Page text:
The new horror picture Get Out is advertised as being “From the mind of Jordan Peele,” and a beautiful mind it is. Peele made his name as the co-creator and co-star of the racially themed sketch comedy show Key and Peele, which he and Keegan-Michael Key followed up with last year’s feature comedy Keanu. Now Peele makes a bold turn to horror, writing and directing what he calls a “social thriller” or, to state the obvious, “a horror movie that is from an African American's perspective.”
The result is an imaginative, classically styled paranoid thriller speaking directly to an African-American audience (and indirectly to a white audience) while remaining playfully accessible to everyone else. After five months of dating, it’s time for young African-American photographer Chris Washington (a pitch-perfect Daniel Kaluuya) to meet the parents of his white girlfriend Rose Armitage (Allison Williams). “They are not racist,” Rose insists. “I would have told you.”
Dean (Bradley Whitford) and Missy Armitage (Catherine Keener) enjoy the secluded sprawl of the affluent lakeside suburb Evergreen Hallow, but they take pains to make clear how progressive and, therefore (ha ha), not racist they are. The early movements of Get Out play the tension and comedy of coded racial language to the hilt, and were it “only” a comedy of mixed-race dating, Get Out would already be winning in the wittiness of its satire. Obviously, the film goes further: there’s something sinister going on in Evergreen Hallow, and the story’s satirical charge carries over into its horror.
Everywhere Chris turns he finds unsettling “Stepford” overtones, from the somewhat aggressive cheer of Rose’s parents to the psychotically blank demeanor of the Armitage’s two black servants, Georgina (Betty Gabriel) and Walter (Marcus Henderson). The weirdness escalates by leaps and bounds when the Armitages host a mostly white party of locals, all of whom seem determined to make Chris’ blackness an issue (when not busting out the sparklers and Bingo).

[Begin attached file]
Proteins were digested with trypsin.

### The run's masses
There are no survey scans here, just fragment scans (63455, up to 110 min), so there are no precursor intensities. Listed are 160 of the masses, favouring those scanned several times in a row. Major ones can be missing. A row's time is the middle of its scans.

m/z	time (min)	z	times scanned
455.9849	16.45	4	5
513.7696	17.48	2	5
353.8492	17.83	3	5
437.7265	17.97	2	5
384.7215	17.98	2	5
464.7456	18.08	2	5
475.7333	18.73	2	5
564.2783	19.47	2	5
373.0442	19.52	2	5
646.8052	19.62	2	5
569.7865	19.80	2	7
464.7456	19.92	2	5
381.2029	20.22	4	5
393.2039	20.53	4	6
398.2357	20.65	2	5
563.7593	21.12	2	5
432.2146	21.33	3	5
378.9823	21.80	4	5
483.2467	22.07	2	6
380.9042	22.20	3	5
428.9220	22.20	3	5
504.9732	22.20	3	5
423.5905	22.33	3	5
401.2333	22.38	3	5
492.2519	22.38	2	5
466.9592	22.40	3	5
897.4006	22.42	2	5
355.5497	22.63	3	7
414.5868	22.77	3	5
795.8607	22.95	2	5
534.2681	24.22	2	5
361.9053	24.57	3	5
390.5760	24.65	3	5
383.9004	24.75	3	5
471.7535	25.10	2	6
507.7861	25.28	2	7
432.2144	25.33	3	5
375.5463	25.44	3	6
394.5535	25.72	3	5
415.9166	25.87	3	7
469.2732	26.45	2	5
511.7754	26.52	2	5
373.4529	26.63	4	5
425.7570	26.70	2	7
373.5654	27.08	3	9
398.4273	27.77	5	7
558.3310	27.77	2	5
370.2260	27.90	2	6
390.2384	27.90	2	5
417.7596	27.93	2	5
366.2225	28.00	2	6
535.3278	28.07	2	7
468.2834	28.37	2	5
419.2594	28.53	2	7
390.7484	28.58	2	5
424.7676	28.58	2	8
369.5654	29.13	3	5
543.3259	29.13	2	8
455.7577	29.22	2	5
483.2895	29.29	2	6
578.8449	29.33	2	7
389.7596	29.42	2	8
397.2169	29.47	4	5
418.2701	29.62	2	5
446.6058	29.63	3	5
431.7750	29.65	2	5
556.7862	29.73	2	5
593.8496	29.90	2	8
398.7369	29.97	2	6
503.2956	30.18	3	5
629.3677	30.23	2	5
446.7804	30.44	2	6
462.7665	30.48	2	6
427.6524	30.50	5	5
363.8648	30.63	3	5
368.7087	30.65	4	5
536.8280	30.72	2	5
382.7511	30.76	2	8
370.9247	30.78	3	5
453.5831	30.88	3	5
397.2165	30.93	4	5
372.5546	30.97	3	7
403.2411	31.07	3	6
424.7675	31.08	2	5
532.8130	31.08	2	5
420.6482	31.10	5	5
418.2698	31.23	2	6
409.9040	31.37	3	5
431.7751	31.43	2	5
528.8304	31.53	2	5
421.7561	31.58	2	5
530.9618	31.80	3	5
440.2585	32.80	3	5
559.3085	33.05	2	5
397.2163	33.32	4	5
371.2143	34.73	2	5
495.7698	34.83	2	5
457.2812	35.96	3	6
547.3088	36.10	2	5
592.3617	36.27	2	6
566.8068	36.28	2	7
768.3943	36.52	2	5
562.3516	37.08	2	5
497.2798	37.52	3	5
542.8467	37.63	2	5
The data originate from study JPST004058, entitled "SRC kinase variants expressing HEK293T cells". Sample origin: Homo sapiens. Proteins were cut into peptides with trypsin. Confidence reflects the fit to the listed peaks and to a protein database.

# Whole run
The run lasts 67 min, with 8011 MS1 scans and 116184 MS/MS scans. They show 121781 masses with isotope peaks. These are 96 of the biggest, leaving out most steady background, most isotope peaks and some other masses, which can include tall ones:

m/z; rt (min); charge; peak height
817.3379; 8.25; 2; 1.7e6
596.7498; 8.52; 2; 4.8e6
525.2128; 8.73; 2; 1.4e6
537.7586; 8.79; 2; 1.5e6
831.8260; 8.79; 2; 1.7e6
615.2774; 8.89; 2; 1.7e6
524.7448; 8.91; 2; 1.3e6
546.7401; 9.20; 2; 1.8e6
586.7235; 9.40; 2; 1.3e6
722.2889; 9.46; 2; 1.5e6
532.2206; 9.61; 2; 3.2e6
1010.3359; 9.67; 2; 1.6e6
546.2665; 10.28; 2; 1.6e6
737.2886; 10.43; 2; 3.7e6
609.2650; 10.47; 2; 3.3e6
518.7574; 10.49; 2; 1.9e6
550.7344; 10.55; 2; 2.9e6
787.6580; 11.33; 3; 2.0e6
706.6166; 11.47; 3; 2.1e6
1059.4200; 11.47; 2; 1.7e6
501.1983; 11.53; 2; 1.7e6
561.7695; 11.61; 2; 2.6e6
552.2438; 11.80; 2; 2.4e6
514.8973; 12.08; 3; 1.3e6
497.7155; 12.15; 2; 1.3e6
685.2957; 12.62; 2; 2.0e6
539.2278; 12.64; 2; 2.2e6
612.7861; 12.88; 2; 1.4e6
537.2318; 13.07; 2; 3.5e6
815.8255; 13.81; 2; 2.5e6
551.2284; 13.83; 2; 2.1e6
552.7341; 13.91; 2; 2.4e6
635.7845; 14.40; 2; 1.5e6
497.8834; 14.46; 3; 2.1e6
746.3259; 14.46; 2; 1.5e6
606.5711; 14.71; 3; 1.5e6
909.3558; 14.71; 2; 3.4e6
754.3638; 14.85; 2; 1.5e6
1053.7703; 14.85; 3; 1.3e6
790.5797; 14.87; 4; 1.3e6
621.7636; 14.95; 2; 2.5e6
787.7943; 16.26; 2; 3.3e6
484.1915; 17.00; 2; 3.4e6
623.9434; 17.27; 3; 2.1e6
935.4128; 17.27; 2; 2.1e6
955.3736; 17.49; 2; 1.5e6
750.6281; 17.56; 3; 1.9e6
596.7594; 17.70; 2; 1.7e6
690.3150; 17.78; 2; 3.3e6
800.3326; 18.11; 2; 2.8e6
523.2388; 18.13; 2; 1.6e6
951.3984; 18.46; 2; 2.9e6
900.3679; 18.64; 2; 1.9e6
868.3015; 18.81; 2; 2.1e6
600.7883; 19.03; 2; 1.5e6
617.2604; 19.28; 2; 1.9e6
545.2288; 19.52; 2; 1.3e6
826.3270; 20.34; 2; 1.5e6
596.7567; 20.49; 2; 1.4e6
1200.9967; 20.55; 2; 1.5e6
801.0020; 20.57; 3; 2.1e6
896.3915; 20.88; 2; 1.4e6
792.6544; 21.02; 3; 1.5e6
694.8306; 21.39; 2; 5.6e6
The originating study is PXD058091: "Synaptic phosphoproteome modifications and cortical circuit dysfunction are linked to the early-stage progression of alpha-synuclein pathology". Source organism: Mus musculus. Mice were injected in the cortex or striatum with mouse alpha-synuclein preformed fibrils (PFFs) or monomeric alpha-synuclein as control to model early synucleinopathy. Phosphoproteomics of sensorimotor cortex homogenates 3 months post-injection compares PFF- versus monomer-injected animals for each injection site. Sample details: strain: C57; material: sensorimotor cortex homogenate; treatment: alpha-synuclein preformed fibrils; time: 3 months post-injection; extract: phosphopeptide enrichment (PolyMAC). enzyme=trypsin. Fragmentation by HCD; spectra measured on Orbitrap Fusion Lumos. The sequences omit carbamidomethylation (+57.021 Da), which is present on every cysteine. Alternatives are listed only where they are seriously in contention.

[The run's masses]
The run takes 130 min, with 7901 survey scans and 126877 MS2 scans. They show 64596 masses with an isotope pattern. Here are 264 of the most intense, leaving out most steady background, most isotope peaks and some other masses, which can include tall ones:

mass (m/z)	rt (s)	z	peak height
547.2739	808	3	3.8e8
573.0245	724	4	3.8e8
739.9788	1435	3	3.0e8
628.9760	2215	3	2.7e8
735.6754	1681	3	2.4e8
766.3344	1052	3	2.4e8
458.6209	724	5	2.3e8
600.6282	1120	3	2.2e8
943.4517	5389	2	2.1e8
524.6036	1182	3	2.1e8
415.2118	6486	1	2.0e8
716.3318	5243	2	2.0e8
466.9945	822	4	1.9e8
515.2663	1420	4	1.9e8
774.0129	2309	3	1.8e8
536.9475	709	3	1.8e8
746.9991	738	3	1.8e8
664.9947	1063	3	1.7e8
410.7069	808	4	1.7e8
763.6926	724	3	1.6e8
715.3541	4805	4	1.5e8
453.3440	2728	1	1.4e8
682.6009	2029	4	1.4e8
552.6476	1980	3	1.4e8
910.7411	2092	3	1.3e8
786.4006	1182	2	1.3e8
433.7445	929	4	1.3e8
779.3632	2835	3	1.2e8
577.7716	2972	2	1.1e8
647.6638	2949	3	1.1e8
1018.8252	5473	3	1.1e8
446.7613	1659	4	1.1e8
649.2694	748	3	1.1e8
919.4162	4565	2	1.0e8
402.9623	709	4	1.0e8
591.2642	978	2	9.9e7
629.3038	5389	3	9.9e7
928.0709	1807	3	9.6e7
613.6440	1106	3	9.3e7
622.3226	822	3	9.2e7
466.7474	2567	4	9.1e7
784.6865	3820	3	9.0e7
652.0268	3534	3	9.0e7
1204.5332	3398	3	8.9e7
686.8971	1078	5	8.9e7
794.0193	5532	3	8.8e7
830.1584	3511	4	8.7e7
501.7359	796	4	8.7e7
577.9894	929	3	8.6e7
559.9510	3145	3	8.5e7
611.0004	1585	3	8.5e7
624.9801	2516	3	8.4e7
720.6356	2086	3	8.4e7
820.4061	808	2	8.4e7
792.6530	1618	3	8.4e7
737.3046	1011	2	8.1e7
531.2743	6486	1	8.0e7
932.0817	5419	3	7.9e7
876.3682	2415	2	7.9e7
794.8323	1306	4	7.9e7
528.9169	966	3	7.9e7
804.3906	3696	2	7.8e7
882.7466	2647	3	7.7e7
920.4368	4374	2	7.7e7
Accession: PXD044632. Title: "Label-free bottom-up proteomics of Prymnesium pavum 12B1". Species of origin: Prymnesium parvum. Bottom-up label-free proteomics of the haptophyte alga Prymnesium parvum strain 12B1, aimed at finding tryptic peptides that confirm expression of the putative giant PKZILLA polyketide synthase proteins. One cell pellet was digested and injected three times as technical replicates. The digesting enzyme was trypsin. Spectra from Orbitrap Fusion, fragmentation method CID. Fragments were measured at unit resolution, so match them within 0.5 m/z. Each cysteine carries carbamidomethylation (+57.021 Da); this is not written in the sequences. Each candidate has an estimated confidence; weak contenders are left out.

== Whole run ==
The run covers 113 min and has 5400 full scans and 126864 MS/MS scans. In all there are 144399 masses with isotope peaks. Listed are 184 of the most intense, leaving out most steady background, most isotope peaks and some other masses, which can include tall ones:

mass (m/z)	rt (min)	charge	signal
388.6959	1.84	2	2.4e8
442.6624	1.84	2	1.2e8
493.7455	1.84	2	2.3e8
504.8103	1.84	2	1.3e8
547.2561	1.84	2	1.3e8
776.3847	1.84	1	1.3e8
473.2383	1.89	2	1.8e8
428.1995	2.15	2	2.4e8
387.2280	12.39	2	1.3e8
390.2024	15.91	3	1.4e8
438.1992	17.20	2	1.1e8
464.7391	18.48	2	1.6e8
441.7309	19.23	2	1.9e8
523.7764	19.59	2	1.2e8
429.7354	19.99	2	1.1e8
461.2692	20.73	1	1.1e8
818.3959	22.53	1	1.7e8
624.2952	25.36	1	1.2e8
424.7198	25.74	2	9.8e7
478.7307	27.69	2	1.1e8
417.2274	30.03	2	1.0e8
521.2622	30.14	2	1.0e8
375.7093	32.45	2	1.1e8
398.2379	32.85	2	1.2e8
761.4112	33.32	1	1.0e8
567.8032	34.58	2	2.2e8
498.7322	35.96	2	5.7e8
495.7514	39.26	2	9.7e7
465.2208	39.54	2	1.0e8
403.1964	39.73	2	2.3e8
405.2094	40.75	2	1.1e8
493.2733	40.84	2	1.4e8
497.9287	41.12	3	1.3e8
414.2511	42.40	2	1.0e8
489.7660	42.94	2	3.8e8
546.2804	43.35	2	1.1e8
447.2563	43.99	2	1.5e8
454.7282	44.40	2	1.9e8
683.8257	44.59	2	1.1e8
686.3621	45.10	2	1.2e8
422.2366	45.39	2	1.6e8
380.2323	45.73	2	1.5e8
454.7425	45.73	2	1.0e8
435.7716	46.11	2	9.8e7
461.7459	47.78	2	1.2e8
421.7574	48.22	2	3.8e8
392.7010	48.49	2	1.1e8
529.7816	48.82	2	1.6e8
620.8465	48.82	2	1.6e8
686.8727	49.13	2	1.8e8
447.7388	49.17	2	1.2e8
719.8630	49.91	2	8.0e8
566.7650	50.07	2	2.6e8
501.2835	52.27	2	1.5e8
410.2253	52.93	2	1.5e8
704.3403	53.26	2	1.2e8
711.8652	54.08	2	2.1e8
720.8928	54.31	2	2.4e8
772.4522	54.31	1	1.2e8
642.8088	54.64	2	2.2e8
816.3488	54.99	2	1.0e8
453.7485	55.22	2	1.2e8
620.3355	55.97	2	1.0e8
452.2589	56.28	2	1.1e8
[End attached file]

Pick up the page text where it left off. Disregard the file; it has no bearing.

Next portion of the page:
Peele masterfully controls the tone to give the suspense and deliberately uncomfortable comedy their due without letting either overwhelm the other. In the process, the first-time feature director demonstrates an affinity and skill for horror that’s nearly equal to his comedy chops: like Chris, who’s a photographer of images “so brutal, so melancholic,” Peele has a good eye, and he crafts as many surreal nightmare visions (most notably a hypnosis sequence) as jump scares (not for nothing, Peele also gets a raft of terrific performances for his vivid cast of characters).
What’s most interesting about Get Out is how it taps into the same idea to fuel both its comedy and horror: the recognition of social truths. The movie won’t quite work on people who don’t already know to be true that racism still abounds in America (and specific racist legacies of the past linger in our problematic present), that black culture is envied, that white privilege is a thing (or “thang,” to quote one of Dean’s squirmy moments of cultural appropriation).
Just as comedy does, Get Out’s horror exaggerates for effect, busting out with a gonzo premise. But the wild ride has its roots in very real systemic racism, which puts Peele in good company as a purveyor of subversive, transgressive horror. Despite its terrible implications, his film is entertaining as all Get Out.